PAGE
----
WFPC2 10791

Proper motion may nail counterpart of unique X-ray pulsar

1E 1207.4-5209 is one of the most puzzling X-ray compact sources in the Galaxy. Long known to be a radio-quiet Neutron Star {NS} embedded in a young {~7000 y} supernova remnant, it displays a unique phenomenology, including multiple cyclotron absorption features in its thermal X-ray spectrum, as well as a possible non-monotonous evolution of its 424 ms rotational period. A candidate optical counterpart {I~23.4} with very red colours {not consistent with the expected emission of a NS, but rather with a low-mass stellar companion, or a fossil disk} was singled out with HST/ACS in 2003, at the margin of the Chandra error box. In order to test the reality of such an association, we propose to take advantage of the high space velocities characteristics of NSs to search for the expected displacement {~150 mas in the NE direction} of the candidate counterpart over a 3 years time span. One orbit observation, either unveiling the displacement or ruling it out, will settle the problem of the optical identification of 1E1207.4-5209. We stress that a null result would also be important for the understanding of this source.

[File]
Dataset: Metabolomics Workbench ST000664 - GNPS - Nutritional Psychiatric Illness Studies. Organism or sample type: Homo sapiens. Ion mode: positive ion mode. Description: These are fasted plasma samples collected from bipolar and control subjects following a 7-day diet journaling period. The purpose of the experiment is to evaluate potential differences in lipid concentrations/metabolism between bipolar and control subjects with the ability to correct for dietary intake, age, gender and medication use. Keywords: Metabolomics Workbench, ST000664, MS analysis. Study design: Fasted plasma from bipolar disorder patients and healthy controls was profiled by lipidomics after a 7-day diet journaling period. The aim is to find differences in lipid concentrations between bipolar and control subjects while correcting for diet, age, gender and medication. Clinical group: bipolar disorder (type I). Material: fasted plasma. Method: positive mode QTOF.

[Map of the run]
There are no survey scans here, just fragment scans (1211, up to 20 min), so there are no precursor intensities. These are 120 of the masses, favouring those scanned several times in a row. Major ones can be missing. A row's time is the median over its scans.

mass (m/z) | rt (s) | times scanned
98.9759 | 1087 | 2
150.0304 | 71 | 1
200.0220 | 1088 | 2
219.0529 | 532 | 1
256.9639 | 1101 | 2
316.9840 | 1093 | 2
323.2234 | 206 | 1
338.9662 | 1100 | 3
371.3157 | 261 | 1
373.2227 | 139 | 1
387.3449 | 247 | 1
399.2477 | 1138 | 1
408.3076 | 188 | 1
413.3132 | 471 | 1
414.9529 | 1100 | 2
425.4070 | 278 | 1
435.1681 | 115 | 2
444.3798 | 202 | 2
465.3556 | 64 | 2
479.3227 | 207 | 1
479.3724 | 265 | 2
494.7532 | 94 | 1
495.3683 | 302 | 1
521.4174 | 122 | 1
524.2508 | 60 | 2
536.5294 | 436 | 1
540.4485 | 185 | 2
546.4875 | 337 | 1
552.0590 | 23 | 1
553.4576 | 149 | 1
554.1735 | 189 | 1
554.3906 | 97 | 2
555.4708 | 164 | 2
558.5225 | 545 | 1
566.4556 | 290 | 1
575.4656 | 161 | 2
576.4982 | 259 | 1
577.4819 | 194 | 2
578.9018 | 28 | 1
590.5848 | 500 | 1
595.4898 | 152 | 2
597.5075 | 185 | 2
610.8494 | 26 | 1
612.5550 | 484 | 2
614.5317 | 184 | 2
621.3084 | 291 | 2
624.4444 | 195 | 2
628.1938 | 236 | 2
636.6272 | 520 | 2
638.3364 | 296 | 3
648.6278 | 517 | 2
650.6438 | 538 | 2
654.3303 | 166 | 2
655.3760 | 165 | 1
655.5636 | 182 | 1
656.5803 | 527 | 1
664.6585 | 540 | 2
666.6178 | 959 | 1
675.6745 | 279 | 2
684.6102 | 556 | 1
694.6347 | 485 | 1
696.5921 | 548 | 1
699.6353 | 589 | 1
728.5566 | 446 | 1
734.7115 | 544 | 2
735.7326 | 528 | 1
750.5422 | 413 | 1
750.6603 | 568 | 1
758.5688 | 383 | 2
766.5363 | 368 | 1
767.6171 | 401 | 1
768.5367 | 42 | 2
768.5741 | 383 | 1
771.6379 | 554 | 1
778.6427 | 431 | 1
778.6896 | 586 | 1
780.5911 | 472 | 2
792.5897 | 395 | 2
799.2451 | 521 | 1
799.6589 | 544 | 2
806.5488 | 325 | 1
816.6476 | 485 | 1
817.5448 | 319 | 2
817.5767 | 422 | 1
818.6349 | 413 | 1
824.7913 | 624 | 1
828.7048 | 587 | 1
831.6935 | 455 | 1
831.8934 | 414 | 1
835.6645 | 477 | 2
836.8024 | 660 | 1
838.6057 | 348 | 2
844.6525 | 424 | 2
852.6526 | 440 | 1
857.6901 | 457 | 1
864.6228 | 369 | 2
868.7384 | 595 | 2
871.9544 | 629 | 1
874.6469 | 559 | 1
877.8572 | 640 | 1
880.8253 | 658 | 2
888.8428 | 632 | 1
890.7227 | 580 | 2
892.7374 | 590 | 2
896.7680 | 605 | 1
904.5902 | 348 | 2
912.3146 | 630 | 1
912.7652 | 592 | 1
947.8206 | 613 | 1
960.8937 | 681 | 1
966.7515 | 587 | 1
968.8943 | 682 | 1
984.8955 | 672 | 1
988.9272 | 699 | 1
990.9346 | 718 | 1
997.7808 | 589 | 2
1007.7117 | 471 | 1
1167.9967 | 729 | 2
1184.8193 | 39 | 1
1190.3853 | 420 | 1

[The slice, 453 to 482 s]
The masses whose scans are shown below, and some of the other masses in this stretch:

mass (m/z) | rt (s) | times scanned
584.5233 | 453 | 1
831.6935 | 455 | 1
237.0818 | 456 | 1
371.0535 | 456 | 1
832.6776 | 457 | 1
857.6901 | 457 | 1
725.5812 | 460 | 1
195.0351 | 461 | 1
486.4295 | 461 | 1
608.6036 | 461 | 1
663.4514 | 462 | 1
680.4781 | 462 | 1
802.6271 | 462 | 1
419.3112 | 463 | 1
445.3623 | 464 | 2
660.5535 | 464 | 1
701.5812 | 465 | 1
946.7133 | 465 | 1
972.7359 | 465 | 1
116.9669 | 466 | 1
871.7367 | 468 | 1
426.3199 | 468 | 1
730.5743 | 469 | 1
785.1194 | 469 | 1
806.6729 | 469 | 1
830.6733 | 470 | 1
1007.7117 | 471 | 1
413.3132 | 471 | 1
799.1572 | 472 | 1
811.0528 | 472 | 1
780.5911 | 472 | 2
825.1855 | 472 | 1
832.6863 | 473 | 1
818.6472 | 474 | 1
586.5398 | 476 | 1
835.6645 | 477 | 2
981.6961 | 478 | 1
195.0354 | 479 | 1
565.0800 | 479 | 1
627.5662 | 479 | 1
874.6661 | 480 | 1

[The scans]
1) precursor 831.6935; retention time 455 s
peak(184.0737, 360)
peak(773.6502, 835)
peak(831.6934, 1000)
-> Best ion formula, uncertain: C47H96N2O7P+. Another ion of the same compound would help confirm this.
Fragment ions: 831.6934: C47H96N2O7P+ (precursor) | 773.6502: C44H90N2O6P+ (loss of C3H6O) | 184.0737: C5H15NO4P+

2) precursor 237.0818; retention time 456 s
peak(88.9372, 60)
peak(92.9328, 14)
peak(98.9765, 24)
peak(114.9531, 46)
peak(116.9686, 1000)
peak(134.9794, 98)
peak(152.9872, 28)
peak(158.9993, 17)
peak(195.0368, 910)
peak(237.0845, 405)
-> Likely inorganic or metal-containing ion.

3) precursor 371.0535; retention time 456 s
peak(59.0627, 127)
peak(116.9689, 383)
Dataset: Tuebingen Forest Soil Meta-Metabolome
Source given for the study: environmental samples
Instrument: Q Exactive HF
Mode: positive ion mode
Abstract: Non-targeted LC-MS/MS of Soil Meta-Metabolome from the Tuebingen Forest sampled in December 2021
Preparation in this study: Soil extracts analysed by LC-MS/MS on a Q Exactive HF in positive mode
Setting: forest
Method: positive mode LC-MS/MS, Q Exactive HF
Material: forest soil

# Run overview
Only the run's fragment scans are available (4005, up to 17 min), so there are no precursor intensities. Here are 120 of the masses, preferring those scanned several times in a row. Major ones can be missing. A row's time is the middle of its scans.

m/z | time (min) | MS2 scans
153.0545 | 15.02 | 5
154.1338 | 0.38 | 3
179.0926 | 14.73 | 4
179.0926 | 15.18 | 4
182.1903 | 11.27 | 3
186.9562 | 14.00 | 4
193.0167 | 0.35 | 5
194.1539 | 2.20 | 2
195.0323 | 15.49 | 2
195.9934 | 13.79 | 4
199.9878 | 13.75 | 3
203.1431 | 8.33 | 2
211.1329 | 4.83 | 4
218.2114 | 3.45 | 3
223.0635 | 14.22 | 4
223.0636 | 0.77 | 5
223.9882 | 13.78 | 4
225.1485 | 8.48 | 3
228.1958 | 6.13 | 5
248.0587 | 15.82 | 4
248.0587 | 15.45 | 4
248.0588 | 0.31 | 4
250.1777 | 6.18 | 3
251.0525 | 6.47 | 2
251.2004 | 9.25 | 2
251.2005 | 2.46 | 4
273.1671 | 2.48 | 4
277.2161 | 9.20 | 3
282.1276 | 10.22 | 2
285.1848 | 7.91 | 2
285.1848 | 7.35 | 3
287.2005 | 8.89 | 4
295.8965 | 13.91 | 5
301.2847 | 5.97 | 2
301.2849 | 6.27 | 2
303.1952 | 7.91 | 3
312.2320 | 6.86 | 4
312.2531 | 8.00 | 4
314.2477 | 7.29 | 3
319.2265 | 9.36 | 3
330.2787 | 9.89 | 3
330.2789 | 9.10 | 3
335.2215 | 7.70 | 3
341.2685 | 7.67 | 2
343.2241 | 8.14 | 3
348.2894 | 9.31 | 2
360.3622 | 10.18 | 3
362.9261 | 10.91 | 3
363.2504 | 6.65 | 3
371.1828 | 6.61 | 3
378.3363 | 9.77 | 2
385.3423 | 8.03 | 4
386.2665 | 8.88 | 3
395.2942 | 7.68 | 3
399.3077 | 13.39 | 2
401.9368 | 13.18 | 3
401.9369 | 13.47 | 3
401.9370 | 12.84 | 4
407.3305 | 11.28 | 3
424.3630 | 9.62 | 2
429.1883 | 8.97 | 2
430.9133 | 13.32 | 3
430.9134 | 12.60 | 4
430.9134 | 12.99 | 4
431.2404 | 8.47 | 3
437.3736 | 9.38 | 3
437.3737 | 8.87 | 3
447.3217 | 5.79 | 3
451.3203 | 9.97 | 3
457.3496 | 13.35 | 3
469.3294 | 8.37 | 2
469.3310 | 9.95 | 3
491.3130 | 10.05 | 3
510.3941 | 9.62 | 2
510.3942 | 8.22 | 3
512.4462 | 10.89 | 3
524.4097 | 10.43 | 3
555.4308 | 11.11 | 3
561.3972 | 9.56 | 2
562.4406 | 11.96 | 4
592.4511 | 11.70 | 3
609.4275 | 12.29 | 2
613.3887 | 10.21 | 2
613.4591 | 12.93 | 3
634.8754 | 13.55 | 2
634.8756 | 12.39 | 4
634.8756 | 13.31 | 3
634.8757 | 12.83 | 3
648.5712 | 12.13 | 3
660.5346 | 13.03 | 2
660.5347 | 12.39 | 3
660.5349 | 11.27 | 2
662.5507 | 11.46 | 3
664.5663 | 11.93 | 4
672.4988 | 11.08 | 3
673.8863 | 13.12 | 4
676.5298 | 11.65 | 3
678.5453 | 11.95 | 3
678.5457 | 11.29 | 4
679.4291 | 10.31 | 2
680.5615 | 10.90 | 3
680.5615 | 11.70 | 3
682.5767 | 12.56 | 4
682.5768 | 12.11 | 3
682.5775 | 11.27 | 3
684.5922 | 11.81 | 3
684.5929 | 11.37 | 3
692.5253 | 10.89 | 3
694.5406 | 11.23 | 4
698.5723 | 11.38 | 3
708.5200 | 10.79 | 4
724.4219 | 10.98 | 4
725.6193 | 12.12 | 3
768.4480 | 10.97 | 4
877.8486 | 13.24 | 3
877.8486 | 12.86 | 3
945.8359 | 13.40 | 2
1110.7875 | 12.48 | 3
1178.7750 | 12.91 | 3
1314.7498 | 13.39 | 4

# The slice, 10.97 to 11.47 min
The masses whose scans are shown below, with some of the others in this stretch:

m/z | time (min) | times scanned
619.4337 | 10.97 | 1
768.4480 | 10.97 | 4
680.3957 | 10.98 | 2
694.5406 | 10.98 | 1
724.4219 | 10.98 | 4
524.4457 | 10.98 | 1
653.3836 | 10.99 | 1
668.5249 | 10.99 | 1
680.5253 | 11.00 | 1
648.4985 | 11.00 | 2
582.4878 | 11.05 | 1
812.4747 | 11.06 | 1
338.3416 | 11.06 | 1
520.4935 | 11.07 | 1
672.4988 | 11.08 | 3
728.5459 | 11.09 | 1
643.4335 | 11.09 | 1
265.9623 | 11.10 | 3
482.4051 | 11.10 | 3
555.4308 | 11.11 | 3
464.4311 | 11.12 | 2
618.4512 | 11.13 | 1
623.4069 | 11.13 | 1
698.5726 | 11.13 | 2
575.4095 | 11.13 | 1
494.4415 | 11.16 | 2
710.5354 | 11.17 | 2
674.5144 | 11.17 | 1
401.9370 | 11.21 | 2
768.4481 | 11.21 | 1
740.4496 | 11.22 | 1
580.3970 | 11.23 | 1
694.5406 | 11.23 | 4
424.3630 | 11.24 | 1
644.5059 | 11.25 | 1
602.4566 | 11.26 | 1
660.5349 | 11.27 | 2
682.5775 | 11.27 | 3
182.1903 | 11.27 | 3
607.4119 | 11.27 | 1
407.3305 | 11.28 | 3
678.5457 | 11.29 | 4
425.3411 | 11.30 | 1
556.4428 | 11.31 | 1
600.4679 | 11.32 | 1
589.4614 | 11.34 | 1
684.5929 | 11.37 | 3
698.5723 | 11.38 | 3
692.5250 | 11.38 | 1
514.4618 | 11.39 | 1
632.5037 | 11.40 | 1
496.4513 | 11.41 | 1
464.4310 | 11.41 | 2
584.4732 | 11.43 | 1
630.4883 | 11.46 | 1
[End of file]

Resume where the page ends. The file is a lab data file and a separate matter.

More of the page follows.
WFPC2 10823

The spectrum of a magnetar in the blue and ultraviolet.

Magnetars are natural laboratories for investigating the behaviour of matter at the very extremes of nature. The magnetar CXOU J010043.1-721134 was serendipitously discovered by WFPC2 imaging of the SMC. Because of the low reddening to this source compared to the other magnetars, this is a unique opportunity to measure the spectral shape in the blue and ultraviolet. We hope also to establish the feasibility of spectroscopic follow-up. We are asking for two orbits of ACS imaging.

WFPC2 10903

Resolving the LMC Microlensing Puzzle: Where are the Lensing Objects?